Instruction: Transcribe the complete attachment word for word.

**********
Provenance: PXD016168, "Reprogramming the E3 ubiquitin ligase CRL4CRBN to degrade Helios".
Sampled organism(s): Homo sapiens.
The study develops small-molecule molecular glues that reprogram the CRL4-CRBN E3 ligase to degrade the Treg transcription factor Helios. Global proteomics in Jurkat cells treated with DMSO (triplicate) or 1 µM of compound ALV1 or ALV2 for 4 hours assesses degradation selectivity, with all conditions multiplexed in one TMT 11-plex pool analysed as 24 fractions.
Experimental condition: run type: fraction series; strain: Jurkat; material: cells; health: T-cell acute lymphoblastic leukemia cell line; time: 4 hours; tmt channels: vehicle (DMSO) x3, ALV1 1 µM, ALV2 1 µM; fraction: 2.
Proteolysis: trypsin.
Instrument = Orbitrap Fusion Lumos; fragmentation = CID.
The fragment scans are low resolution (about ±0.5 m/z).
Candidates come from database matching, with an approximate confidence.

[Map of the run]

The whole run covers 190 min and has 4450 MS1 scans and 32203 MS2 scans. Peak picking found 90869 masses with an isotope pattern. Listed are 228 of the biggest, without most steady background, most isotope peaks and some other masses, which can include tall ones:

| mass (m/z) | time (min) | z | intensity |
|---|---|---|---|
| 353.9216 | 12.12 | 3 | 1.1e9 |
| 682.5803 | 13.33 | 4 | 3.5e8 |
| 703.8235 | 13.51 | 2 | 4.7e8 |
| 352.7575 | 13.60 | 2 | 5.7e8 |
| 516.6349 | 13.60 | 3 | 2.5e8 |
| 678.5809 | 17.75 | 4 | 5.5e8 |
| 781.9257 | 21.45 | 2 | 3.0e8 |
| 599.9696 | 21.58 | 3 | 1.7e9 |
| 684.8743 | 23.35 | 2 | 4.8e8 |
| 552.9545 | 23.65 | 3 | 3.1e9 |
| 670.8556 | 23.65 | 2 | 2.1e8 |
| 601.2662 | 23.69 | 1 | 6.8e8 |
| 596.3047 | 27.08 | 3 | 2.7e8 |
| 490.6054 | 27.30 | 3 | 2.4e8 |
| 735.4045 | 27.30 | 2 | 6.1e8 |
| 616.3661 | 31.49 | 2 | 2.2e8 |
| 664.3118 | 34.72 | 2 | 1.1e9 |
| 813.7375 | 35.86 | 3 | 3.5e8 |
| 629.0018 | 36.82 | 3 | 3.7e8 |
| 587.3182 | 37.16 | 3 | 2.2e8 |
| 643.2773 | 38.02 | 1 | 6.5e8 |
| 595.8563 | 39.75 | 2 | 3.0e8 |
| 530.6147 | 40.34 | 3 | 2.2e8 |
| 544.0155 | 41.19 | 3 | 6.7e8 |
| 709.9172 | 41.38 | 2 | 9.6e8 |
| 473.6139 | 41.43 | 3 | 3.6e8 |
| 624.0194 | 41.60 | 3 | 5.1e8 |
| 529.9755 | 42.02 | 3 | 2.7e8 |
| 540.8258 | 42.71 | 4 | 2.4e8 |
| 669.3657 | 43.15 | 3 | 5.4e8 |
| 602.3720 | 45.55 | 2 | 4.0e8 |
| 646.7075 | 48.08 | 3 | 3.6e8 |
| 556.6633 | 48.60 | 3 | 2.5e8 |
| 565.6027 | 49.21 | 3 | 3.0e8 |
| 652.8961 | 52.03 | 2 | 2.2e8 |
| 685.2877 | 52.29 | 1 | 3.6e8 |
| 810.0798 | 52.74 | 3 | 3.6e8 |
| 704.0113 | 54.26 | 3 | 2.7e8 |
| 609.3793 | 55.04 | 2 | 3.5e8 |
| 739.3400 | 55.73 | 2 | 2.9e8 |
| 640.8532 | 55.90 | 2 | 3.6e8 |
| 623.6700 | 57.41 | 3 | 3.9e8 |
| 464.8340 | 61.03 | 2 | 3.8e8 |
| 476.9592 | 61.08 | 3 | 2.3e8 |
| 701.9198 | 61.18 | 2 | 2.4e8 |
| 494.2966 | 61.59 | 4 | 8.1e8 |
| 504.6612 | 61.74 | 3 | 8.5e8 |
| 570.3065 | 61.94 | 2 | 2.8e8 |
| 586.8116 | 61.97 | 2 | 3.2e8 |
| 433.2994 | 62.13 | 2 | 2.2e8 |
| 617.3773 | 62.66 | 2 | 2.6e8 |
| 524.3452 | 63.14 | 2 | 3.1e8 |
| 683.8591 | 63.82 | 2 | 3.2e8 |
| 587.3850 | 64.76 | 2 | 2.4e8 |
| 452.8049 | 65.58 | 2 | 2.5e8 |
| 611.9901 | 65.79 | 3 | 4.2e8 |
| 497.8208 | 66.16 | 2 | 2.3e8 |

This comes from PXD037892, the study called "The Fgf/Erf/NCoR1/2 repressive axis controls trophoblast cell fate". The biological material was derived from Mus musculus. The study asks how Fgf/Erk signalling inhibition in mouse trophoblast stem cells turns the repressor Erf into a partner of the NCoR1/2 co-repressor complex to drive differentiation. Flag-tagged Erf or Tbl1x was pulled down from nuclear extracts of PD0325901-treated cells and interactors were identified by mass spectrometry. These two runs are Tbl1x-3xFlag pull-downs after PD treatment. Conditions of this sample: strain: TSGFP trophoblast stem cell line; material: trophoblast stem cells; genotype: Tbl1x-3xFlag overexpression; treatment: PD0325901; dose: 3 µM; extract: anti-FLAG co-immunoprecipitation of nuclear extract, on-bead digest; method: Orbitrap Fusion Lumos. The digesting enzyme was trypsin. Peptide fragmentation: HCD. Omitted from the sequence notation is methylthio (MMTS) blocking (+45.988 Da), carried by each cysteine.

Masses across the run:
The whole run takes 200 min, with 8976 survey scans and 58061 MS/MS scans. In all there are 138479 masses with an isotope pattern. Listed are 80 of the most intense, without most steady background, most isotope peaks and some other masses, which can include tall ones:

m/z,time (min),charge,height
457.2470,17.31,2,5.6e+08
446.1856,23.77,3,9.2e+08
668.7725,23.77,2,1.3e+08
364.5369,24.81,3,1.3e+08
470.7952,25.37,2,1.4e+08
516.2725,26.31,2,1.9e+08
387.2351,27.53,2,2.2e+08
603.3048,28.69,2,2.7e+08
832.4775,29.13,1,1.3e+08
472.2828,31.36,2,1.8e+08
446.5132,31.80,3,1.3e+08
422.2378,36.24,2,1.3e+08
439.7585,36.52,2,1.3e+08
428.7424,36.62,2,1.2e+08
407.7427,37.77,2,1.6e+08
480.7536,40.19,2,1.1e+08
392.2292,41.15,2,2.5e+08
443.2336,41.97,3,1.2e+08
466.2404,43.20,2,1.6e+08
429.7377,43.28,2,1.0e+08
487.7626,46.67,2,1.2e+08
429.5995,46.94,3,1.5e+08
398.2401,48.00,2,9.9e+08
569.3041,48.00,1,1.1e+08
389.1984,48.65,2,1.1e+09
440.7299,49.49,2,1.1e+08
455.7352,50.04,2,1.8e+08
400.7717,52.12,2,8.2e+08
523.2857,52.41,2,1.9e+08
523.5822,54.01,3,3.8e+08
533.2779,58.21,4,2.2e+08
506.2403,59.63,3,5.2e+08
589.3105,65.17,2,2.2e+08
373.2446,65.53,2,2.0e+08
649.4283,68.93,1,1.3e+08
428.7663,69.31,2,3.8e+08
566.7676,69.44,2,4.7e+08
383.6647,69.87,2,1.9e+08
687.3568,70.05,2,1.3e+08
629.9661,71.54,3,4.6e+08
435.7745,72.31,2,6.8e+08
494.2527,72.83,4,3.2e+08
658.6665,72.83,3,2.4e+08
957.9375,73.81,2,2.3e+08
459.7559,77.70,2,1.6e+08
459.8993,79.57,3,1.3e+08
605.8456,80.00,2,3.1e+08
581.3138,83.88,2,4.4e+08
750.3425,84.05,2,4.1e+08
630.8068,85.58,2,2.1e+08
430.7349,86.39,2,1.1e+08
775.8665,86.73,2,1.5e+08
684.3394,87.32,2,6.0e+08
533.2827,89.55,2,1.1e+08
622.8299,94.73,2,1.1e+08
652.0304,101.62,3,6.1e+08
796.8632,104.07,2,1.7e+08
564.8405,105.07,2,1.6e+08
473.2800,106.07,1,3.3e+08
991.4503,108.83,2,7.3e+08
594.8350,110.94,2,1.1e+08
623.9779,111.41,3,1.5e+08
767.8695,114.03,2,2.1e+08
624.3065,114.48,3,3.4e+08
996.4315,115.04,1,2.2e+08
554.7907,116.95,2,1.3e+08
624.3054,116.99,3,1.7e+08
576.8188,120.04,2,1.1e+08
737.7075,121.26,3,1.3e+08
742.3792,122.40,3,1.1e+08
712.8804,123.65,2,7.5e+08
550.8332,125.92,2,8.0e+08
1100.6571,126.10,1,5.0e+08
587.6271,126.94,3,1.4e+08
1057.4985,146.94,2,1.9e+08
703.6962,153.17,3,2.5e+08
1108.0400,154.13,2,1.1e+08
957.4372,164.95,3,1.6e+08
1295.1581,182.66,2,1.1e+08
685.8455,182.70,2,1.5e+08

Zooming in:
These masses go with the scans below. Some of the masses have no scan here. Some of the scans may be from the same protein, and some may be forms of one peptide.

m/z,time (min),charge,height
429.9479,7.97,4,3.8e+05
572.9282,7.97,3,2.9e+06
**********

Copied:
Provenance: PXD016168, "Reprogramming the E3 ubiquitin ligase CRL4CRBN to degrade Helios".
Sampled organism(s): Homo sapiens.
The study develops small-molecule molecular glues that reprogram the CRL4-CRBN E3 ligase to degrade the Treg transcription factor Helios. Global proteomics in Jurkat cells treated with DMSO (triplicate) or 1 µM of compound ALV1 or ALV2 for 4 hours assesses degradation selectivity, with all conditions multiplexed in one TMT 11-plex pool analysed as 24 fractions.
Experimental condition: run type: fraction series; strain: Jurkat; material: cells; health: T-cell acute lymphoblastic leukemia cell line; time: 4 hours; tmt channels: vehicle (DMSO) x3, ALV1 1 µM, ALV2 1 µM; fraction: 2.
Proteolysis: trypsin.
Instrument = Orbitrap Fusion Lumos; fragmentation = CID.
The fragment scans are low resolution (about ±0.5 m/z).
Candidates come from database matching, with an approximate confidence.

[Map of the run]

The whole run covers 190 min and has 4450 MS1 scans and 32203 MS2 scans. Peak picking found 90869 masses with an isotope pattern. Listed are 228 of the biggest, without most steady background, most isotope peaks and some other masses, which can include tall ones:

| mass (m/z) | time (min) | z | intensity |
|---|---|---|---|
| 353.9216 | 12.12 | 3 | 1.1e9 |
| 682.5803 | 13.33 | 4 | 3.5e8 |
| 703.8235 | 13.51 | 2 | 4.7e8 |
| 352.7575 | 13.60 | 2 | 5.7e8 |
| 516.6349 | 13.60 | 3 | 2.5e8 |
| 678.5809 | 17.75 | 4 | 5.5e8 |
| 781.9257 | 21.45 | 2 | 3.0e8 |
| 599.9696 | 21.58 | 3 | 1.7e9 |
| 684.8743 | 23.35 | 2 | 4.8e8 |
| 552.9545 | 23.65 | 3 | 3.1e9 |
| 670.8556 | 23.65 | 2 | 2.1e8 |
| 601.2662 | 23.69 | 1 | 6.8e8 |
| 596.3047 | 27.08 | 3 | 2.7e8 |
| 490.6054 | 27.30 | 3 | 2.4e8 |
| 735.4045 | 27.30 | 2 | 6.1e8 |
| 616.3661 | 31.49 | 2 | 2.2e8 |
| 664.3118 | 34.72 | 2 | 1.1e9 |
| 813.7375 | 35.86 | 3 | 3.5e8 |
| 629.0018 | 36.82 | 3 | 3.7e8 |
| 587.3182 | 37.16 | 3 | 2.2e8 |
| 643.2773 | 38.02 | 1 | 6.5e8 |
| 595.8563 | 39.75 | 2 | 3.0e8 |
| 530.6147 | 40.34 | 3 | 2.2e8 |
| 544.0155 | 41.19 | 3 | 6.7e8 |
| 709.9172 | 41.38 | 2 | 9.6e8 |
| 473.6139 | 41.43 | 3 | 3.6e8 |
| 624.0194 | 41.60 | 3 | 5.1e8 |
| 529.9755 | 42.02 | 3 | 2.7e8 |
| 540.8258 | 42.71 | 4 | 2.4e8 |
| 669.3657 | 43.15 | 3 | 5.4e8 |
| 602.3720 | 45.55 | 2 | 4.0e8 |
| 646.7075 | 48.08 | 3 | 3.6e8 |
| 556.6633 | 48.60 | 3 | 2.5e8 |
| 565.6027 | 49.21 | 3 | 3.0e8 |
| 652.8961 | 52.03 | 2 | 2.2e8 |
| 685.2877 | 52.29 | 1 | 3.6e8 |
| 810.0798 | 52.74 | 3 | 3.6e8 |
| 704.0113 | 54.26 | 3 | 2.7e8 |
| 609.3793 | 55.04 | 2 | 3.5e8 |
| 739.3400 | 55.73 | 2 | 2.9e8 |
| 640.8532 | 55.90 | 2 | 3.6e8 |
| 623.6700 | 57.41 | 3 | 3.9e8 |
| 464.8340 | 61.03 | 2 | 3.8e8 |
| 476.9592 | 61.08 | 3 | 2.3e8 |
| 701.9198 | 61.18 | 2 | 2.4e8 |
| 494.2966 | 61.59 | 4 | 8.1e8 |
| 504.6612 | 61.74 | 3 | 8.5e8 |
| 570.3065 | 61.94 | 2 | 2.8e8 |
| 586.8116 | 61.97 | 2 | 3.2e8 |
| 433.2994 | 62.13 | 2 | 2.2e8 |
| 617.3773 | 62.66 | 2 | 2.6e8 |
| 524.3452 | 63.14 | 2 | 3.1e8 |
| 683.8591 | 63.82 | 2 | 3.2e8 |
| 587.3850 | 64.76 | 2 | 2.4e8 |
| 452.8049 | 65.58 | 2 | 2.5e8 |
| 611.9901 | 65.79 | 3 | 4.2e8 |
| 497.8208 | 66.16 | 2 | 2.3e8 |

This comes from PXD037892, the study called "The Fgf/Erf/NCoR1/2 repressive axis controls trophoblast cell fate". The biological material was derived from Mus musculus. The study asks how Fgf/Erk signalling inhibition in mouse trophoblast stem cells turns the repressor Erf into a partner of the NCoR1/2 co-repressor complex to drive differentiation. Flag-tagged Erf or Tbl1x was pulled down from nuclear extracts of PD0325901-treated cells and interactors were identified by mass spectrometry. These two runs are Tbl1x-3xFlag pull-downs after PD treatment. Conditions of this sample: strain: TSGFP trophoblast stem cell line; material: trophoblast stem cells; genotype: Tbl1x-3xFlag overexpression; treatment: PD0325901; dose: 3 µM; extract: anti-FLAG co-immunoprecipitation of nuclear extract, on-bead digest; method: Orbitrap Fusion Lumos. The digesting enzyme was trypsin. Peptide fragmentation: HCD. Omitted from the sequence notation is methylthio (MMTS) blocking (+45.988 Da), carried by each cysteine.

Masses across the run:
The whole run takes 200 min, with 8976 survey scans and 58061 MS/MS scans. In all there are 138479 masses with an isotope pattern. Listed are 80 of the most intense, without most steady background, most isotope peaks and some other masses, which can include tall ones:

m/z,time (min),charge,height
457.2470,17.31,2,5.6e+08
446.1856,23.77,3,9.2e+08
668.7725,23.77,2,1.3e+08
364.5369,24.81,3,1.3e+08
470.7952,25.37,2,1.4e+08
516.2725,26.31,2,1.9e+08
387.2351,27.53,2,2.2e+08
603.3048,28.69,2,2.7e+08
832.4775,29.13,1,1.3e+08
472.2828,31.36,2,1.8e+08
446.5132,31.80,3,1.3e+08
422.2378,36.24,2,1.3e+08
439.7585,36.52,2,1.3e+08
428.7424,36.62,2,1.2e+08
407.7427,37.77,2,1.6e+08
480.7536,40.19,2,1.1e+08
392.2292,41.15,2,2.5e+08
443.2336,41.97,3,1.2e+08
466.2404,43.20,2,1.6e+08
429.7377,43.28,2,1.0e+08
487.7626,46.67,2,1.2e+08
429.5995,46.94,3,1.5e+08
398.2401,48.00,2,9.9e+08
569.3041,48.00,1,1.1e+08
389.1984,48.65,2,1.1e+09
440.7299,49.49,2,1.1e+08
455.7352,50.04,2,1.8e+08
400.7717,52.12,2,8.2e+08
523.2857,52.41,2,1.9e+08
523.5822,54.01,3,3.8e+08
533.2779,58.21,4,2.2e+08
506.2403,59.63,3,5.2e+08
589.3105,65.17,2,2.2e+08
373.2446,65.53,2,2.0e+08
649.4283,68.93,1,1.3e+08
428.7663,69.31,2,3.8e+08
566.7676,69.44,2,4.7e+08
383.6647,69.87,2,1.9e+08
687.3568,70.05,2,1.3e+08
629.9661,71.54,3,4.6e+08
435.7745,72.31,2,6.8e+08
494.2527,72.83,4,3.2e+08
658.6665,72.83,3,2.4e+08
957.9375,73.81,2,2.3e+08
459.7559,77.70,2,1.6e+08
459.8993,79.57,3,1.3e+08
605.8456,80.00,2,3.1e+08
581.3138,83.88,2,4.4e+08
750.3425,84.05,2,4.1e+08
630.8068,85.58,2,2.1e+08
430.7349,86.39,2,1.1e+08
775.8665,86.73,2,1.5e+08
684.3394,87.32,2,6.0e+08
533.2827,89.55,2,1.1e+08
622.8299,94.73,2,1.1e+08
652.0304,101.62,3,6.1e+08
796.8632,104.07,2,1.7e+08
564.8405,105.07,2,1.6e+08
473.2800,106.07,1,3.3e+08
991.4503,108.83,2,7.3e+08
594.8350,110.94,2,1.1e+08
623.9779,111.41,3,1.5e+08
767.8695,114.03,2,2.1e+08
624.3065,114.48,3,3.4e+08
996.4315,115.04,1,2.2e+08
554.7907,116.95,2,1.3e+08
624.3054,116.99,3,1.7e+08
576.8188,120.04,2,1.1e+08
737.7075,121.26,3,1.3e+08
742.3792,122.40,3,1.1e+08
712.8804,123.65,2,7.5e+08
550.8332,125.92,2,8.0e+08
1100.6571,126.10,1,5.0e+08
587.6271,126.94,3,1.4e+08
1057.4985,146.94,2,1.9e+08
703.6962,153.17,3,2.5e+08
1108.0400,154.13,2,1.1e+08
957.4372,164.95,3,1.6e+08
1295.1581,182.66,2,1.1e+08
685.8455,182.70,2,1.5e+08

Zooming in:
These masses go with the scans below. Some of the masses have no scan here. Some of the scans may be from the same protein, and some may be forms of one peptide.

m/z,time (min),charge,height
429.9479,7.97,4,3.8e+05
572.9282,7.97,3,2.9e+06